by Amy Karoll
I am currently a visiting professor in the Writings Program at New York University-Abu Dhabi and was an NEH Postdoctoral Fellow at the American Center of Research from March to August 2021. I arrived at the American Center in the middle of the COVID-19 pandemic and fresh from receiving my doctorate in Near Eastern languages and cultures from the University of California, Los Angeles. My earlier studies included an MA in 2011 from the University of Arkansas in anthropology, looking at the transition from the Early to Middle Bronze Age in the Orontes Valley of Syria, and a BS in 2009 from the University of Wisconsin-La Crosse in archaeological studies. I have excavated and surveyed in various places across the globe, including Bolivia, Syria, Israel, Jordan, Wisconsin, Minnesota, Arkansas, and California. My PhD and ongoing research focus on landscapes of change and mobility during the transition from the Early to Middle Bronze Age.
In its broadest sense, my research focuses on flashpoints of change from a landscape perspective. The foremost aim of my project is to address the interrelationship between Early Bronze IV (EB IV) settlement locations and environmental niches. The primary objective has been to further analyze the Early Bronze Age IV (c. 2500–2000 BCE) from multiple perspectives in the Levant. This was done from multiple theoretical perspectives, focusing predominantly on models of resilience and methodologies associated with landscape studies including geographic information systems (GIS).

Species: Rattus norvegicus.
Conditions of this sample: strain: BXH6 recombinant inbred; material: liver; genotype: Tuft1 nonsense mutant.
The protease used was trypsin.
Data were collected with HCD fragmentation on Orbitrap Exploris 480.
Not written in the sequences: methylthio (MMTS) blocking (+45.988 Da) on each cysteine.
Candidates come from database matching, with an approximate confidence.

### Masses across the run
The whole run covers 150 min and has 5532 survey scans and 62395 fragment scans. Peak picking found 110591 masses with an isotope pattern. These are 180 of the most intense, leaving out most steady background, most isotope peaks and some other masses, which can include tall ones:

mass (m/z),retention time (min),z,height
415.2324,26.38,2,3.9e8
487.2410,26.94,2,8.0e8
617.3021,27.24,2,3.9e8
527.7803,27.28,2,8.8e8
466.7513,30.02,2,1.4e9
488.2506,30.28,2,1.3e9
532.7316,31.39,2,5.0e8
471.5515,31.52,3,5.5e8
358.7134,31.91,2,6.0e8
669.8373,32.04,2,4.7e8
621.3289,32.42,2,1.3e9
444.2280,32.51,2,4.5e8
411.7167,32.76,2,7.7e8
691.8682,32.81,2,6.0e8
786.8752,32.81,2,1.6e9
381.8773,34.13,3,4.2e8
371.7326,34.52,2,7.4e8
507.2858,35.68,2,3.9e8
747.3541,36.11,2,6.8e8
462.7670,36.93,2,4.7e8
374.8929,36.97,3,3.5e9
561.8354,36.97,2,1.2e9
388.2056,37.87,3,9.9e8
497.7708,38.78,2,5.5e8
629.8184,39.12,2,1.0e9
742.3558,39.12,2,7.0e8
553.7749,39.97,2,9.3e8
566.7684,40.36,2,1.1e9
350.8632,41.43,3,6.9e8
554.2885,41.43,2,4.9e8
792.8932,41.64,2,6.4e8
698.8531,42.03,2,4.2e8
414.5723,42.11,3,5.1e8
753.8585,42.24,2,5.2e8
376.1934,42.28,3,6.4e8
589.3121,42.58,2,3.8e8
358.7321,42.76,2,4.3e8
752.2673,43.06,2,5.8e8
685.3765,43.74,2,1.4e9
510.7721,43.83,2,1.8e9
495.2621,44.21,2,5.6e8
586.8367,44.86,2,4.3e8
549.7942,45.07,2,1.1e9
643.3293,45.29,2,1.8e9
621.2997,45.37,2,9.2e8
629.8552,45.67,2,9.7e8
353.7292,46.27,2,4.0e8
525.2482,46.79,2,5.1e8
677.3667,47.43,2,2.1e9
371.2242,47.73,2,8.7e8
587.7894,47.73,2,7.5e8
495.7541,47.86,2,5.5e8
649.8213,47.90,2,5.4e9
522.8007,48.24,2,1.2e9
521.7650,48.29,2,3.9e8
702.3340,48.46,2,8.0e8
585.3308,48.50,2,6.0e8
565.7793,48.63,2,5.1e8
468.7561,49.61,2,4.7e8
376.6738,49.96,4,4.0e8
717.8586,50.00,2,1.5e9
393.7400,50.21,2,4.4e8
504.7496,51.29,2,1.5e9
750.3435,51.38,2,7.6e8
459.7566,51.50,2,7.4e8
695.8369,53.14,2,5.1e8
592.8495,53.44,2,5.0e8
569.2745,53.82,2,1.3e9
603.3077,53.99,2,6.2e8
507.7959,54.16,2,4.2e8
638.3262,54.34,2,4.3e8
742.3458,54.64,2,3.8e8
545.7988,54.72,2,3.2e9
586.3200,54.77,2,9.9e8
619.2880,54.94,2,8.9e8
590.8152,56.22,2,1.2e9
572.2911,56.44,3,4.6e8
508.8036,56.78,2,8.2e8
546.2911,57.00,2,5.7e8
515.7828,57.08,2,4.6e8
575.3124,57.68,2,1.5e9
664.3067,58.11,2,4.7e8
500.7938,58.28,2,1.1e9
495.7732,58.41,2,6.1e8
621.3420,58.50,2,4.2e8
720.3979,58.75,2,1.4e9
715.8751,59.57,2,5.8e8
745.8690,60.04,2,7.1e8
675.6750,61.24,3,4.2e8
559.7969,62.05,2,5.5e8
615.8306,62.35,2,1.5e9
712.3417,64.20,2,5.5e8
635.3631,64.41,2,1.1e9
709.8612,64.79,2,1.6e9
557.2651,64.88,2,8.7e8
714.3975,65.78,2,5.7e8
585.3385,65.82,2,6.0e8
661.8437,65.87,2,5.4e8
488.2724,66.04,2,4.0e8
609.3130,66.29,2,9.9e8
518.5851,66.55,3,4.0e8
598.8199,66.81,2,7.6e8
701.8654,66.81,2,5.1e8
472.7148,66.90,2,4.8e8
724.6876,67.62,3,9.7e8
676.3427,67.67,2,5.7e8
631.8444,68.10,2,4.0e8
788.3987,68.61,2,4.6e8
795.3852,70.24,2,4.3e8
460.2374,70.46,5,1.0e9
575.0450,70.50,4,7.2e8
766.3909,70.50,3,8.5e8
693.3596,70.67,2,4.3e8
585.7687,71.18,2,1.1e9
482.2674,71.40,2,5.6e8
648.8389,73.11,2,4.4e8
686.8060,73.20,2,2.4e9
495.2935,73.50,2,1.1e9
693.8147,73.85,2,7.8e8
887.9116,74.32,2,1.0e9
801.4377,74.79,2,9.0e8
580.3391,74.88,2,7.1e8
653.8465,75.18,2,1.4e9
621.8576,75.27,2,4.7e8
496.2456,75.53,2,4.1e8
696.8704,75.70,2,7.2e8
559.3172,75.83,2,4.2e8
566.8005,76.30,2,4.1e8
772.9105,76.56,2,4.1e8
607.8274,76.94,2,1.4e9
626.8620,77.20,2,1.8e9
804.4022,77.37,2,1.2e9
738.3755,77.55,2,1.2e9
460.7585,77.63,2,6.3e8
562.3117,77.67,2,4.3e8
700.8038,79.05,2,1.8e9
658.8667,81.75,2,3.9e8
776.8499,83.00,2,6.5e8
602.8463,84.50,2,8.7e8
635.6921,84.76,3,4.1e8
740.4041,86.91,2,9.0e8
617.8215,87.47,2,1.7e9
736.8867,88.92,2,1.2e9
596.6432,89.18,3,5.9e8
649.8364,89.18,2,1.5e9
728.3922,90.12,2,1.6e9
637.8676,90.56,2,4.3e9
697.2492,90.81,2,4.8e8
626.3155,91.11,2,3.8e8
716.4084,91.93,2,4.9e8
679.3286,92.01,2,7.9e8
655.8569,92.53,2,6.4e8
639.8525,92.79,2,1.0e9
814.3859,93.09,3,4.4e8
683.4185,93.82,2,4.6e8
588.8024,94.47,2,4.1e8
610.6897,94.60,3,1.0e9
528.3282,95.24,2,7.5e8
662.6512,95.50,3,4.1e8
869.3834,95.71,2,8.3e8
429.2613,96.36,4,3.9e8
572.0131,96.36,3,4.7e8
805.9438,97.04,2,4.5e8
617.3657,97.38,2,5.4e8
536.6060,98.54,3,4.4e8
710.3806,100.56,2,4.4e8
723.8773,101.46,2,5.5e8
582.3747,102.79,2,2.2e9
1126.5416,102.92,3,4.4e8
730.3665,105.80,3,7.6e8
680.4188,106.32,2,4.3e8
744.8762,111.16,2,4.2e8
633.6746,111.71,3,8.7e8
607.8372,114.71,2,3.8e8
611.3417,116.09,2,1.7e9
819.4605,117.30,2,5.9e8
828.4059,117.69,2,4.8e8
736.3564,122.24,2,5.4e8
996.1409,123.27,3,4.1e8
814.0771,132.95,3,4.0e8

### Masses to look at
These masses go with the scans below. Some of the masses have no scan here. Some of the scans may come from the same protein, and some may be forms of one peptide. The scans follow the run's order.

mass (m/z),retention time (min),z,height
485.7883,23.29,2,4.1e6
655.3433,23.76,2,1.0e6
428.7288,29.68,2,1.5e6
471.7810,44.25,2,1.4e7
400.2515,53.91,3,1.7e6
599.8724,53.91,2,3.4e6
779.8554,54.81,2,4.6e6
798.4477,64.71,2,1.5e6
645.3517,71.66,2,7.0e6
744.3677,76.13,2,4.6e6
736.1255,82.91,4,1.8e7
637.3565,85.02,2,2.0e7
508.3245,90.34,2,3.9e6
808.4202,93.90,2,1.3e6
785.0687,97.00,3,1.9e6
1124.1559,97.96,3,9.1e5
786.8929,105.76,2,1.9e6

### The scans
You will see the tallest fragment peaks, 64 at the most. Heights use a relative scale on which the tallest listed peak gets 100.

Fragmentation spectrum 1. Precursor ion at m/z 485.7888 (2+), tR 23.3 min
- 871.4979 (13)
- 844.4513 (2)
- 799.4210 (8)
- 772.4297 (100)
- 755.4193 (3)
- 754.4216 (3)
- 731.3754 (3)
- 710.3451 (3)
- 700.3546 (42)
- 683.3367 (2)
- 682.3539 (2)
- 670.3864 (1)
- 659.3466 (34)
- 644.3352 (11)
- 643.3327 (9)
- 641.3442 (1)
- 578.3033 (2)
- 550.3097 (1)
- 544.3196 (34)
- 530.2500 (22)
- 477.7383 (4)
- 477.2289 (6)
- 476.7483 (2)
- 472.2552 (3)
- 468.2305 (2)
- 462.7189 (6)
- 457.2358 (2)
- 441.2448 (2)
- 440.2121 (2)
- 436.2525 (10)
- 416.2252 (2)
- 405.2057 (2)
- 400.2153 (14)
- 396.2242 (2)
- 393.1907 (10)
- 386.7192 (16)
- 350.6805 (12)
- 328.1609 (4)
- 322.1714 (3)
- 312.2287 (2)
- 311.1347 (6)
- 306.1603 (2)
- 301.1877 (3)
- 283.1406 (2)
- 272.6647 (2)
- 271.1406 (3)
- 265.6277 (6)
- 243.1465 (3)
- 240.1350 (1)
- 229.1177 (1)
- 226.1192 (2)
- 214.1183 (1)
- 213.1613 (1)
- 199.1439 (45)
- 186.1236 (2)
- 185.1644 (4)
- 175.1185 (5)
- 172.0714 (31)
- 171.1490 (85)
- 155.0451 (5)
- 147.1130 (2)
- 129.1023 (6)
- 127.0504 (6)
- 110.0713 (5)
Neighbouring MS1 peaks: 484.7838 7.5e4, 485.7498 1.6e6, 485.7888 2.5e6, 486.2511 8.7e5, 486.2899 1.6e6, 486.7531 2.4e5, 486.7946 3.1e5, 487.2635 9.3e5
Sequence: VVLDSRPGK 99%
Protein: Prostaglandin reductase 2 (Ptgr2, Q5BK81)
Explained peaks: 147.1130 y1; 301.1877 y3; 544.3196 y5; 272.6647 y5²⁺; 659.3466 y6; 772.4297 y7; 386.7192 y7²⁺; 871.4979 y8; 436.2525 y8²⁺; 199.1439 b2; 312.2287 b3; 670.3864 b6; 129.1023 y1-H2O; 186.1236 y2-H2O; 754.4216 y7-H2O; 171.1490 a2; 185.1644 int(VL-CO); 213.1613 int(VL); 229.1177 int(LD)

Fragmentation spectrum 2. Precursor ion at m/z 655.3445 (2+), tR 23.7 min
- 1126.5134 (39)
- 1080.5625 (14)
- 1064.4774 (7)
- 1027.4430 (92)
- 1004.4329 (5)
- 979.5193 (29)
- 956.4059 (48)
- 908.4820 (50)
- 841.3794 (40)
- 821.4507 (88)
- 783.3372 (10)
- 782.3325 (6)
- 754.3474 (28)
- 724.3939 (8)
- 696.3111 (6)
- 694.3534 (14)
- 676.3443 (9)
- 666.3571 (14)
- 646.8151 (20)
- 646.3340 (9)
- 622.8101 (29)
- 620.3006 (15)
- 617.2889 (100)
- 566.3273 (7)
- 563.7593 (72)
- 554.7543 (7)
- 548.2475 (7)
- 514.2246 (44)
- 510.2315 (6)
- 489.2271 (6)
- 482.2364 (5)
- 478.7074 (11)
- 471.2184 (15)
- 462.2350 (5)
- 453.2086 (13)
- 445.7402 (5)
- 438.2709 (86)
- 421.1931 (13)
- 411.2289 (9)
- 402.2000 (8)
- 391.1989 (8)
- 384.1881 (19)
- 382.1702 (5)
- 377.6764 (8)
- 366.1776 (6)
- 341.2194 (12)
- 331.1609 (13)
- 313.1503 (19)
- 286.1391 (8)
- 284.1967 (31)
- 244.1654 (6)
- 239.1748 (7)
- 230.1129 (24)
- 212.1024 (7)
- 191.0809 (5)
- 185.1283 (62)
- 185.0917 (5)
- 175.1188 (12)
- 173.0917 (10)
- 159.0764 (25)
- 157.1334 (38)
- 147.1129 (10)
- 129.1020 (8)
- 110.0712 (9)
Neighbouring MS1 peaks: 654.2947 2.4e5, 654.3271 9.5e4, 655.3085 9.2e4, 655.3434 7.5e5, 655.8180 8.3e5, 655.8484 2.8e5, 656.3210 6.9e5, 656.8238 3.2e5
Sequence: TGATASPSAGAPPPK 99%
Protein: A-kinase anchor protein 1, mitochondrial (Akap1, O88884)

Most of my time at the American Center was spent cleaning and amassing archaeological survey data for the entirety of the Levant. In total, I now have a database of over 10,000 archaeological sites that have been surveyed in the southern Levant, ranging from the Chalcolithic through the Iron Age, with an emphasis on the transitional periods. The data came from Department of Antiquities websites, as well as surveys published by various research institutions. Some of my time during this fellowship was spent creating Python scripts to strip data and put them into a manageable database and a more manipulatable form. I used open-source Python libraries to help determine some logical patterns. Once regular patterns were established, the data were converted into comma-separated-value (CSV) tables, which are readable by Microsoft Excel. These data, which included geographic locations in the form of latitude and longitude, were then input into ArcGIS to create maps and establish spatial patterns for analysis (Fig. 1).